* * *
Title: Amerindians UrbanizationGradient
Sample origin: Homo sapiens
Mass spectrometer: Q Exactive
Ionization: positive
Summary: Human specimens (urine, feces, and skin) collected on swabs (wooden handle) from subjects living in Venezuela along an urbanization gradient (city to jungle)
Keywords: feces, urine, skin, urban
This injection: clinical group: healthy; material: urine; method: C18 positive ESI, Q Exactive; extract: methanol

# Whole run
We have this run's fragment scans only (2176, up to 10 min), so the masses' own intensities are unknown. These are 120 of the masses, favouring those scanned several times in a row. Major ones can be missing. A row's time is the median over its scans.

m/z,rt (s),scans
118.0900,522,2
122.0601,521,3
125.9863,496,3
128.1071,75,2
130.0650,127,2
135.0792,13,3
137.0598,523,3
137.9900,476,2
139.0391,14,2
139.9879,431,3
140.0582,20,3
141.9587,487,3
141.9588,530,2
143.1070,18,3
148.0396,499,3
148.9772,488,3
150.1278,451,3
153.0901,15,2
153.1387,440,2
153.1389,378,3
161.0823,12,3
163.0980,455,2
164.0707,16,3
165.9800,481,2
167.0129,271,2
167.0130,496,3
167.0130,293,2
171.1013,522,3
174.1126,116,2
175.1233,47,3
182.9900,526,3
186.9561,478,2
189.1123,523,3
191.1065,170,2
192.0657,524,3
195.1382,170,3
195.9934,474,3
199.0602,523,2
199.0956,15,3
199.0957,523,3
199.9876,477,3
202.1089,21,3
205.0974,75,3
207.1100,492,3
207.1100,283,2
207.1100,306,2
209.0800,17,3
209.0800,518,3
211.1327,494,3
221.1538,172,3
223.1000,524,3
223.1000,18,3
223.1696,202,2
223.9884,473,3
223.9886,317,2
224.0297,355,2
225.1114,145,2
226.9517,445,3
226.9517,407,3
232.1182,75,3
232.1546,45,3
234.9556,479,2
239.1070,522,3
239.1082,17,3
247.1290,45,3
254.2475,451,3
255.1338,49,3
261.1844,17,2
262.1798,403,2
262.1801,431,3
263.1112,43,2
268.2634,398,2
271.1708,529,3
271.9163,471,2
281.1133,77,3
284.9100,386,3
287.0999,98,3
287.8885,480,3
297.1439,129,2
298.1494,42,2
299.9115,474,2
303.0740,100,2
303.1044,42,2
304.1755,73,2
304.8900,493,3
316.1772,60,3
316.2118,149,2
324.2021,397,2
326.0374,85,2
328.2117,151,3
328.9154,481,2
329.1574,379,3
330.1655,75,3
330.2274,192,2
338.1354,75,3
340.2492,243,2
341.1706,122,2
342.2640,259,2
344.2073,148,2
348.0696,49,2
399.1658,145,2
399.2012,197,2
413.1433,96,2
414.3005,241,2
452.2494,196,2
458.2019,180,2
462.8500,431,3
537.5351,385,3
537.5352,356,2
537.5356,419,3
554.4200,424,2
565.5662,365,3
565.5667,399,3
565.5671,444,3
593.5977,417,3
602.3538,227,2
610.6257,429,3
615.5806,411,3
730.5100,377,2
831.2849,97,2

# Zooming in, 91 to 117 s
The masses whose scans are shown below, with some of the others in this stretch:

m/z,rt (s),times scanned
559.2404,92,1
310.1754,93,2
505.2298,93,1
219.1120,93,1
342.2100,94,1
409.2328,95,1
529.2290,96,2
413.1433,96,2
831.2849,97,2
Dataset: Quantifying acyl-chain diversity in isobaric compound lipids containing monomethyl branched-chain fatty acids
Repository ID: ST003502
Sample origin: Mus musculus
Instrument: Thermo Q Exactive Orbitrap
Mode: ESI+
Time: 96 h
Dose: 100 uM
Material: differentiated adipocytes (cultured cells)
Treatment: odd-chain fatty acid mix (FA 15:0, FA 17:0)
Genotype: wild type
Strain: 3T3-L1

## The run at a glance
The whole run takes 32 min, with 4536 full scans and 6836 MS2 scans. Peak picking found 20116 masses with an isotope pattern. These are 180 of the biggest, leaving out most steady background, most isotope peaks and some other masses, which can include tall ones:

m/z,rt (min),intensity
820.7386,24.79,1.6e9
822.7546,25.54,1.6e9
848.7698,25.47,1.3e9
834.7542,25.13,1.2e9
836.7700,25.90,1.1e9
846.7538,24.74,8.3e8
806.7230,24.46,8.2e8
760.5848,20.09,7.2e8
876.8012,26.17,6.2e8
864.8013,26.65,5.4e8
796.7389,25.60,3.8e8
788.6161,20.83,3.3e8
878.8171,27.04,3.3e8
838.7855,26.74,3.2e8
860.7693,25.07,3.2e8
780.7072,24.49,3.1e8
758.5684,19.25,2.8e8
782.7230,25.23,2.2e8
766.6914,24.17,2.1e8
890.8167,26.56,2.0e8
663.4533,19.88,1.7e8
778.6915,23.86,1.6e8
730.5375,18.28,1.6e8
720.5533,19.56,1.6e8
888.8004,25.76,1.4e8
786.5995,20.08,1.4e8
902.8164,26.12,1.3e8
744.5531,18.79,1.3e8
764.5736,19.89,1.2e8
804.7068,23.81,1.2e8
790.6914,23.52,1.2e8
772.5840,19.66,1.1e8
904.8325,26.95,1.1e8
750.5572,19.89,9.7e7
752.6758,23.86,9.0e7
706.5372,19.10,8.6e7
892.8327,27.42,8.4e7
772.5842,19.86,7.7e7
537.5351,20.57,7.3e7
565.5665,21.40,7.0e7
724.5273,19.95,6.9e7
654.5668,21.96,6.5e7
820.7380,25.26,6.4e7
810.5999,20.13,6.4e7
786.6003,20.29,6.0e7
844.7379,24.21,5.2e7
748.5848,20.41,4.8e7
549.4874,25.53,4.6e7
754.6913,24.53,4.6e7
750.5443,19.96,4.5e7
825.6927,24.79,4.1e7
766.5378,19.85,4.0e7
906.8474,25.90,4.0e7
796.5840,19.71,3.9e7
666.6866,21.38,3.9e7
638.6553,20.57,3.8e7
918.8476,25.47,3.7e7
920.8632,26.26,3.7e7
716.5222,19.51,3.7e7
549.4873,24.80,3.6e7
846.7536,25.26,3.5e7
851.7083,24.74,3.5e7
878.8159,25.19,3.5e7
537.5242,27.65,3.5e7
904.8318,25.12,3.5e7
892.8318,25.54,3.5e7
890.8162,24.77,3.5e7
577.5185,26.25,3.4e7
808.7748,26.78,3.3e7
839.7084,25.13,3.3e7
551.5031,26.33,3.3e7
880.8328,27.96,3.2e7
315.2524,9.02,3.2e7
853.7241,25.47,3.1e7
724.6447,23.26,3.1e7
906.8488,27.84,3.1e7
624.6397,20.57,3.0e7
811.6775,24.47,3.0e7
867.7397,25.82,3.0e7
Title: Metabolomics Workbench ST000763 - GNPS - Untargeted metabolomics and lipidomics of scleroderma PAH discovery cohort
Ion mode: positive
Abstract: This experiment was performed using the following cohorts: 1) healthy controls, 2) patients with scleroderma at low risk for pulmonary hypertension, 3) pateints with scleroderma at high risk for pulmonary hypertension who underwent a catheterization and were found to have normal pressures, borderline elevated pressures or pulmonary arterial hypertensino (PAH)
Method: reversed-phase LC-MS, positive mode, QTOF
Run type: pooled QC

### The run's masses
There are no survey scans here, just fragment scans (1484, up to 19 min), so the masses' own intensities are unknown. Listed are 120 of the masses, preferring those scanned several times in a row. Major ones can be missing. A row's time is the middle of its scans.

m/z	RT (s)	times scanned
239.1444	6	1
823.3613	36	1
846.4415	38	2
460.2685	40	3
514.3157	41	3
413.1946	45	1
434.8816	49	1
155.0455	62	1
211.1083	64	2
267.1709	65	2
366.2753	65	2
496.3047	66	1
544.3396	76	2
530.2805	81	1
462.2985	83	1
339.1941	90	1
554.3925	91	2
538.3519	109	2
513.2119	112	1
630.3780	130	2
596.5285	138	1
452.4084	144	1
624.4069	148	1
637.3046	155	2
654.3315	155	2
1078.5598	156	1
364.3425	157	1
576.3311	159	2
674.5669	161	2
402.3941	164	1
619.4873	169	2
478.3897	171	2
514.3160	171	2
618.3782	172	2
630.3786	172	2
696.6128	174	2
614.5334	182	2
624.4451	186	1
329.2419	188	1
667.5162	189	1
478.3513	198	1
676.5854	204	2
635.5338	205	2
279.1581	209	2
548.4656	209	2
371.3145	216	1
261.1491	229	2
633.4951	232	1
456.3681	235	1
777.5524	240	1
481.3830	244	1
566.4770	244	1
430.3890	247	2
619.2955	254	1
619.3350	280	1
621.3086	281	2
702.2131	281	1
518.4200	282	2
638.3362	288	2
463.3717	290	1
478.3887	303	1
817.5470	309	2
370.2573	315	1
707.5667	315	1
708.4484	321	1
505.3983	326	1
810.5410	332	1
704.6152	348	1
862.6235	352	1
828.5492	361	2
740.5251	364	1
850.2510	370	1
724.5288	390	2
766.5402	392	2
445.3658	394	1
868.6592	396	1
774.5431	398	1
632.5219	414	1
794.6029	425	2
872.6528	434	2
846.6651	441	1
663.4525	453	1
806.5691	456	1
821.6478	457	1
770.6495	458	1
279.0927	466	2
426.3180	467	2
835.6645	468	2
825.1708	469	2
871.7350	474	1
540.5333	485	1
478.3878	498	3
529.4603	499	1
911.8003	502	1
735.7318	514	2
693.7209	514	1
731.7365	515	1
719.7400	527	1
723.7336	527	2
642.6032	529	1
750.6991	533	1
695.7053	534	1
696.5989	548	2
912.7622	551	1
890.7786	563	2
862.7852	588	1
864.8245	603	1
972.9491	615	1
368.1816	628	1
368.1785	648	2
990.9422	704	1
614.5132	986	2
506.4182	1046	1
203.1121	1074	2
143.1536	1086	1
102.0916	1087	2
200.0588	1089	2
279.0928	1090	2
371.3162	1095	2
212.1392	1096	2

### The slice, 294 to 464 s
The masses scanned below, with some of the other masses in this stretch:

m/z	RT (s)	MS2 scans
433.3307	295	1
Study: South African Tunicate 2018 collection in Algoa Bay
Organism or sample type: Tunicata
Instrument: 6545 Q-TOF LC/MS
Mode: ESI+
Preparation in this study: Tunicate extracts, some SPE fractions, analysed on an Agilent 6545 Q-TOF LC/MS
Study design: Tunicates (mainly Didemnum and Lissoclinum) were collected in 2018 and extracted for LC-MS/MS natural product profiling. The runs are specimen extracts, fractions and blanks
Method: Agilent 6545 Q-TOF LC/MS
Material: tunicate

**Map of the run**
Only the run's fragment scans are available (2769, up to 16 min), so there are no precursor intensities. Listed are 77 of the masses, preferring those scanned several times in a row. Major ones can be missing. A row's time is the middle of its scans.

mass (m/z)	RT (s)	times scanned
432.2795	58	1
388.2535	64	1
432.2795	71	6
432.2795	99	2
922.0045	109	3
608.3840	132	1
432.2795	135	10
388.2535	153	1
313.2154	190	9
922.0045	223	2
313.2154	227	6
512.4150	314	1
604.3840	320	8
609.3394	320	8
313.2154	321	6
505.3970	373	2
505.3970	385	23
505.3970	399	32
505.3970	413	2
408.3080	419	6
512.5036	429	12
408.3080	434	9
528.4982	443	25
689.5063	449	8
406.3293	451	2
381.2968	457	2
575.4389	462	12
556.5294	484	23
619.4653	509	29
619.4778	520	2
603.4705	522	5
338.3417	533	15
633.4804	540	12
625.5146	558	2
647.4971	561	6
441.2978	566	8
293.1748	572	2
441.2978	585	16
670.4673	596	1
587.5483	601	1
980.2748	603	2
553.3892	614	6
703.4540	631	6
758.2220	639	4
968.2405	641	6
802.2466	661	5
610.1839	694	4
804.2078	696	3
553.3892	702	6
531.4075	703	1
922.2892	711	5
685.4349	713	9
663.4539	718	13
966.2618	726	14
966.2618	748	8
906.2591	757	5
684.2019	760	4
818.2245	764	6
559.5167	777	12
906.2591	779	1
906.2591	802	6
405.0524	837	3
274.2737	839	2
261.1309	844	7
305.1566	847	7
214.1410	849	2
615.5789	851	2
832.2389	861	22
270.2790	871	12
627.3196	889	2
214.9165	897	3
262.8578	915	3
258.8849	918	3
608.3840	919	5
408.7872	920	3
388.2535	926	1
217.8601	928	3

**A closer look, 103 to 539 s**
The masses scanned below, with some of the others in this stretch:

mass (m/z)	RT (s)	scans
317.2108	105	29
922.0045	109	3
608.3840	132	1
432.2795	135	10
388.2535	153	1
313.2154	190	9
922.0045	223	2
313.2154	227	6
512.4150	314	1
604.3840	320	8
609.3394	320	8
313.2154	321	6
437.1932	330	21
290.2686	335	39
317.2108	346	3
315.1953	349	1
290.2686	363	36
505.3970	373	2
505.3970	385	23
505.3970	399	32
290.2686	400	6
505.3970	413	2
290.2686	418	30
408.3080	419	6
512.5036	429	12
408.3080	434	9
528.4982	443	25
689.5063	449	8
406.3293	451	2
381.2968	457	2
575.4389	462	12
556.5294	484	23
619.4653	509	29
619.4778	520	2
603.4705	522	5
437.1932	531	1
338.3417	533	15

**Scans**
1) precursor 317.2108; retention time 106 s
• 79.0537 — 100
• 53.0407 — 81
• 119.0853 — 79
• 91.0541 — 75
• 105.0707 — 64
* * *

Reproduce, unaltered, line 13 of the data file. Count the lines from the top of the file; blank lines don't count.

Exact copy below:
125.9863,496,3